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What is a PSC for off payrol working

How to determine if a worker is a member of a PSC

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Hi all

Been looking at the off payroll working rules and how they apply for Med/Large businesses from 06.04.20. I have been baffled by one thing though. My understanding is that if the worker does provide the services through any intermediary (such as a PSC) the few payer has to make a determination of the worker's status but exactly what is the definition of an intermediary and how does the payer decide if the worker has a PSC? 

There is I think an overall consideration that the rules apply if the services are provided by the worker "through their own Limited Company - buy what is "their own Limited Company" I believe that there may be a rule about a 5% ownership to make it a PSC - I can't find any authority for this though.

For example if the payer is provided with (say) IT services by a Limited Company and one person provides those services, does the payer actually have to ask "are you an owner of this company do you own 5%". If "yes" then a determination is needed.  

Thanks for any advice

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By Matrix
12th Mar 2020 14:21

I thought the term was intermediary, so you would probably need to look up the definition in either the off payroll rules or IR35 legislation. Although it is the end client’s view which matters.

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Replying to Matrix:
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By kevin.robins
12th Mar 2020 16:02

Thanks for that and yes I was searching for the wrong definition. I have now found that a company (typically a PSC) is an “intermediary” if, in relation to the worker who supplies the services to the client, the following tests are met:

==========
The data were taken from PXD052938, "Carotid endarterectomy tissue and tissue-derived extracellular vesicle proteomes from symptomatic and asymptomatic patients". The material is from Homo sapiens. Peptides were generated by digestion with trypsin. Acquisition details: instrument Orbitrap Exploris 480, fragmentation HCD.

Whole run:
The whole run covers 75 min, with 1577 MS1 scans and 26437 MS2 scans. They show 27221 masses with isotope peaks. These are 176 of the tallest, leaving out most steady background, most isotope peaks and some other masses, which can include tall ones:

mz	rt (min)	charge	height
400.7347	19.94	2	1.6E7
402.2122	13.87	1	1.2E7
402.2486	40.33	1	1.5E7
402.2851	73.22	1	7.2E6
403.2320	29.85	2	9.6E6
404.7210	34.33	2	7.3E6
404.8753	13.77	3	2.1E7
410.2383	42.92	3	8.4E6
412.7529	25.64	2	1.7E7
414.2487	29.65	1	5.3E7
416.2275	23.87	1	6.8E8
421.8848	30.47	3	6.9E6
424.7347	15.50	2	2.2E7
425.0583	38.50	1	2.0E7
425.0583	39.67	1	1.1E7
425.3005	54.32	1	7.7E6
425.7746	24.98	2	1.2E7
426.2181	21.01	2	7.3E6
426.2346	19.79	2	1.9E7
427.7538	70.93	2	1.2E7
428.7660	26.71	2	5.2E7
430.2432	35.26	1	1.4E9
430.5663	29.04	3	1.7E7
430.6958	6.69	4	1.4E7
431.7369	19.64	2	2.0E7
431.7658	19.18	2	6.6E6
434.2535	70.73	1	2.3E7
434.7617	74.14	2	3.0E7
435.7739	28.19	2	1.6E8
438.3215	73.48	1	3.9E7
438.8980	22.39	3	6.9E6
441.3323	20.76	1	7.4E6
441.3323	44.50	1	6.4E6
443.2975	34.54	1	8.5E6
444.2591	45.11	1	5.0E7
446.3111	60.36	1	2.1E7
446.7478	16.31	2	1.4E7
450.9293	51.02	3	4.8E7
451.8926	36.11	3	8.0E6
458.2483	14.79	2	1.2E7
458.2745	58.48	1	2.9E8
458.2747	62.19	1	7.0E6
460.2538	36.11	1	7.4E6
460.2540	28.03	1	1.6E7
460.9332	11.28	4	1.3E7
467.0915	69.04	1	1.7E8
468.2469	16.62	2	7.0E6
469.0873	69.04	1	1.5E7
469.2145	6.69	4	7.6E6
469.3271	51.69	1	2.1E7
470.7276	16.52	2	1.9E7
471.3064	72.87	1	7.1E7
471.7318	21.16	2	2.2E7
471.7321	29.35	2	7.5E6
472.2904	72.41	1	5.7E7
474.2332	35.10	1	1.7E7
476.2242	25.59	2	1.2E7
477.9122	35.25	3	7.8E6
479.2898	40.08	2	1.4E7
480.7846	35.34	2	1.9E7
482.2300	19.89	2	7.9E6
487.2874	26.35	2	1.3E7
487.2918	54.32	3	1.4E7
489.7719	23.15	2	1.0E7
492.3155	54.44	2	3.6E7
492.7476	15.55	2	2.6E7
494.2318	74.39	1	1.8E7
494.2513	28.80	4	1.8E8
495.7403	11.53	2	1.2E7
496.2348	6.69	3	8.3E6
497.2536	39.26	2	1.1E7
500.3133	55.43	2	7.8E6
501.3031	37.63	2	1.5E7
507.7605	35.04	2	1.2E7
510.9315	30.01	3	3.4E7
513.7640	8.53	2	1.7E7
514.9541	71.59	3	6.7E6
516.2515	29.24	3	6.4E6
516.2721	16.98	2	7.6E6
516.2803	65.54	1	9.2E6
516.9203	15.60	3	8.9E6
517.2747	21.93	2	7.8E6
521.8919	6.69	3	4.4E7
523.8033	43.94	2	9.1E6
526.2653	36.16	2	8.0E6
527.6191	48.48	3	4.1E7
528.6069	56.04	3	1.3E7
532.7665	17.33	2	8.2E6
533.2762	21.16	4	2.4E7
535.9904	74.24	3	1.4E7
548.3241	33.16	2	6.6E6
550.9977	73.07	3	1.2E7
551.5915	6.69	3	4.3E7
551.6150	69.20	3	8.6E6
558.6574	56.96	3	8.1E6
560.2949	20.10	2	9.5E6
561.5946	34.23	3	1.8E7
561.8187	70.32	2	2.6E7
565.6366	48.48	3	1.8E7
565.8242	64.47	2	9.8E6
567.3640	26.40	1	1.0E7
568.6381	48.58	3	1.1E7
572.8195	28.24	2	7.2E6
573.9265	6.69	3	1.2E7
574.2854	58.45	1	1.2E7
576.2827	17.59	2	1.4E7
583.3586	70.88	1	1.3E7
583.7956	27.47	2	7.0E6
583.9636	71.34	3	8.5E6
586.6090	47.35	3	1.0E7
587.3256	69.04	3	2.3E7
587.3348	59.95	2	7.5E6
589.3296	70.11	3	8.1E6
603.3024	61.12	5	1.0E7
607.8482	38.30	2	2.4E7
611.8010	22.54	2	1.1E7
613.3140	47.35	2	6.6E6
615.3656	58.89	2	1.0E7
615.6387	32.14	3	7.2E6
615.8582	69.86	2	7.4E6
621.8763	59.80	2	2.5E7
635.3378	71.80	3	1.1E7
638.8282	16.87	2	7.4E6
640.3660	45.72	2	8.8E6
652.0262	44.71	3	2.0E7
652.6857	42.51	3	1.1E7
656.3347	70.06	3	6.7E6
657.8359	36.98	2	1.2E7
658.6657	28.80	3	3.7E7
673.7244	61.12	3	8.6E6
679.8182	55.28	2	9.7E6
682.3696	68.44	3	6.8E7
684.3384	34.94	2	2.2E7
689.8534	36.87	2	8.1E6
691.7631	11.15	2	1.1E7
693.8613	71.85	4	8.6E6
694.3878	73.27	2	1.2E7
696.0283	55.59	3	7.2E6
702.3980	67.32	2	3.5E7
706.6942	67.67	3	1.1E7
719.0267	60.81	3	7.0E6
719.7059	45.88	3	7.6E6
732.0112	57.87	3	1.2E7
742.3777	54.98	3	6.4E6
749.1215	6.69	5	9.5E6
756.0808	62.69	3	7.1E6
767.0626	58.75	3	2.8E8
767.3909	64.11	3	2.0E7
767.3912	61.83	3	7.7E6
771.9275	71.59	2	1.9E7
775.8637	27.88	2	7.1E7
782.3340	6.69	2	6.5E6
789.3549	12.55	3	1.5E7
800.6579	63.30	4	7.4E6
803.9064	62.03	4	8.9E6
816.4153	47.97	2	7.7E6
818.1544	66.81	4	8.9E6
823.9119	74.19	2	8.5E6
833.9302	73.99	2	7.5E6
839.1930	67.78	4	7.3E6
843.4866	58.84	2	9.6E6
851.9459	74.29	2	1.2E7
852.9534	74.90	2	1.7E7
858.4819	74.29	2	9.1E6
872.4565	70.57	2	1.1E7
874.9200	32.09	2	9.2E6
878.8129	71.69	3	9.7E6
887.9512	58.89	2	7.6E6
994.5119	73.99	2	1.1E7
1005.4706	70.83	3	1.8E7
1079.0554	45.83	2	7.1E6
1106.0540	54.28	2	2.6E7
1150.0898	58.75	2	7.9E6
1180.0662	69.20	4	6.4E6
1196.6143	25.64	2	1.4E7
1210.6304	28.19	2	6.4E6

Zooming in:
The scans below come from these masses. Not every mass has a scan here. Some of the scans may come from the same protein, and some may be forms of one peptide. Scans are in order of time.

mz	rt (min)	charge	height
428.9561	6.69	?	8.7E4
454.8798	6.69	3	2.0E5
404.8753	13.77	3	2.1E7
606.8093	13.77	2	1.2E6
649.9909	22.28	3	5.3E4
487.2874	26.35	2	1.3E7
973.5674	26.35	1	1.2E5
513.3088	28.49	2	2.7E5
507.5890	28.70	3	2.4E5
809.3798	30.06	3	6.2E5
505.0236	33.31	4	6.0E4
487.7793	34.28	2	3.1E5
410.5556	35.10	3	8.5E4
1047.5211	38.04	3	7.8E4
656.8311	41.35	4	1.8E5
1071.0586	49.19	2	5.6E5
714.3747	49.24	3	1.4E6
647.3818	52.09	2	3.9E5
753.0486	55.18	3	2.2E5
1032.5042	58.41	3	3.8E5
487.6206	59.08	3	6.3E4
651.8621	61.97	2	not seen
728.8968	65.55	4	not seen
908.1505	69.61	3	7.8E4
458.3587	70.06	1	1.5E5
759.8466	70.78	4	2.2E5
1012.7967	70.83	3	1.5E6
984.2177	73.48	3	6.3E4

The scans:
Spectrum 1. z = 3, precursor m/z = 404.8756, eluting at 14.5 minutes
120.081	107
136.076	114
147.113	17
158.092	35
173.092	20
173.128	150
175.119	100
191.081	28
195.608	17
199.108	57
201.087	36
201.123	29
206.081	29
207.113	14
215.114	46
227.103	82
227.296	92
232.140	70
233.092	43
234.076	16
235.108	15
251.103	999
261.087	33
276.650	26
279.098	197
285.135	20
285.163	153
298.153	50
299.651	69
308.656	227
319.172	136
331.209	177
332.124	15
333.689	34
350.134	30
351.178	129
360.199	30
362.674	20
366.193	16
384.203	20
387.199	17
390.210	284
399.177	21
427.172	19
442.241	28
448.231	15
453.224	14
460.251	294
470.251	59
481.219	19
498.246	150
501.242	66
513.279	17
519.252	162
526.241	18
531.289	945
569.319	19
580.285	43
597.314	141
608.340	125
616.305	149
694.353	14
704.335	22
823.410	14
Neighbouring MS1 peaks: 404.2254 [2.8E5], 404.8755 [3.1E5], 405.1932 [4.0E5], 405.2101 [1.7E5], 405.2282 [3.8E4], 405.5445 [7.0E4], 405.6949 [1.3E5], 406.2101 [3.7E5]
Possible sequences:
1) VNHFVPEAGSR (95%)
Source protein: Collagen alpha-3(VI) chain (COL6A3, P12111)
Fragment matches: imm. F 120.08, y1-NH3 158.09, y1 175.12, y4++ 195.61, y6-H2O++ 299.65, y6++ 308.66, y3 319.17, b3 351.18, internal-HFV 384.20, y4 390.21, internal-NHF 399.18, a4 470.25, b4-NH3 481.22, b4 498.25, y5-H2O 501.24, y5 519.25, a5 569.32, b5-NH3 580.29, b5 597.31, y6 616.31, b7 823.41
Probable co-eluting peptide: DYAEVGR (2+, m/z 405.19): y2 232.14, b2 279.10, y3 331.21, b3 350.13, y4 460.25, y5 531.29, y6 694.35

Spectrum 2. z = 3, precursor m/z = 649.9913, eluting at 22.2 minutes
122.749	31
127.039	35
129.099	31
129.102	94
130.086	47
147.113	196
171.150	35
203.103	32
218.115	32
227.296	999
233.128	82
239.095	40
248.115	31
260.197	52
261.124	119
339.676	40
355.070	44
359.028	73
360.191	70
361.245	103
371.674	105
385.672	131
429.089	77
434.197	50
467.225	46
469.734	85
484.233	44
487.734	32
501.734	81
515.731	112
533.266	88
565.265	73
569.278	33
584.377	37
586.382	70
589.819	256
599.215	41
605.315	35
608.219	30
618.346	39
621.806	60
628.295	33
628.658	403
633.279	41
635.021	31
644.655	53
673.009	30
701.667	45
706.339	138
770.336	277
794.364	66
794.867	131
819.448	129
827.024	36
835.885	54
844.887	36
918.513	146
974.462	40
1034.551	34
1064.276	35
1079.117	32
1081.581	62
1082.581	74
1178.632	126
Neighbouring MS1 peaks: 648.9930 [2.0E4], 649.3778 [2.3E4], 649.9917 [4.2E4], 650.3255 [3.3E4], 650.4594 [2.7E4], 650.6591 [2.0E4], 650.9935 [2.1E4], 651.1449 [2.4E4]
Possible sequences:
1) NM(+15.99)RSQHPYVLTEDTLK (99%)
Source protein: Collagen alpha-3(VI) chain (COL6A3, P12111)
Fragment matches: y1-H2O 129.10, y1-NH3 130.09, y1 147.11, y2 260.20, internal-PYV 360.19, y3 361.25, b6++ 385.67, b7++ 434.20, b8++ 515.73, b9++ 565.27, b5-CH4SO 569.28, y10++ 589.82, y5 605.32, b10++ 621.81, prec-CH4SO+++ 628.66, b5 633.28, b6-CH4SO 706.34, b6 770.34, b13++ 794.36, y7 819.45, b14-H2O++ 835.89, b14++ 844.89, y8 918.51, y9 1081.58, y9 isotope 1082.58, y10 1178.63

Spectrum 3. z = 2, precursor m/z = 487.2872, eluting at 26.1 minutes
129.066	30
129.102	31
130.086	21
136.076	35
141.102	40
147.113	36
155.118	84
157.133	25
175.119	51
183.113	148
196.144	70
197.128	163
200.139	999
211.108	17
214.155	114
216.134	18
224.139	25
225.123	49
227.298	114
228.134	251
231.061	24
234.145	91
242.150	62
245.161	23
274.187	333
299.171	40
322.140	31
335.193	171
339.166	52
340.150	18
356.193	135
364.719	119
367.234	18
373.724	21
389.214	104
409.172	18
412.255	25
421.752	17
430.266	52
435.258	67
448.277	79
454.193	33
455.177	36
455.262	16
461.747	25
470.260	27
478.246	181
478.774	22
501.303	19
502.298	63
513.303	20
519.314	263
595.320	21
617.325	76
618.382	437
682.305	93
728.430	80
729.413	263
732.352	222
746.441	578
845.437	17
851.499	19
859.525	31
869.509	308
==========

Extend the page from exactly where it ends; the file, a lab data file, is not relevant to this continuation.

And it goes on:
1. the worker is a member of the PSC (i.e. a shareholder of it); and
2. the worker receives or is entitled to receive from the PSC a payment or benefit that is not chargeable to tax as employment income; and
3. The PSC is not an “associated” company of the client (within the meaning of associated company under Section 449 of the Corporation Taxes Act 2010; and
4. Either the worker has a “material interest” in the PSC or the payment or benefit can “reasonably be taken to represent” remuneration for the services the worker provided to the client. “Material interest” is defined as ownership or control of more than 5% of the ordinary shares of the PSC by the worker and/or the worker’s “associate(s)”.

However that still begs the question - does the payer have to ask the worker if this applies so they can find out if they need to run a status test.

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By Matrix
12th Mar 2020 16:47

No because they are making blanket decisions.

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By jantill
12th Mar 2020 17:53

Not all clients (end users) are making blanket decisions.
One of our clients has been through the HMRC CEST questionaire (even though it has been declared as not fit-for-purpose by numerous experts ) and has received an outside IR35 determination for our contractor. I believe that this CEST print-out is not enough in itself to be an SDS (Status Determination Statement) as an SDS needs a written reasoning as to why the contract is outwith the IR35 Off-Payroll Regulations. But it is a start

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Nigel Harris
By Nigel Harris
13th Mar 2020 11:47

In the south west we have clients who have advised us that all of the banks, BAE and Thales have made a blanket decision. I assume many others have done the same.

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Replying to kevin.robins:
Nigel Harris
By Nigel Harris
13th Mar 2020 11:44

Presumably they must because although an umbrella company is an intermediary it is excluded from the off payroll provisions.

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By Kate Upcraft
13th Mar 2020 11:04

The pdf produced by CEST is adequate as an SDS, it is dated, time stamped and addressed to the contractor and goes to them and the first agency, if any, in the chain. There' a whole section on CEST in the ESM:https://www.gov.uk/hmrc-internal-manuals/employment-status-manual/esm11000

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By tonyaustin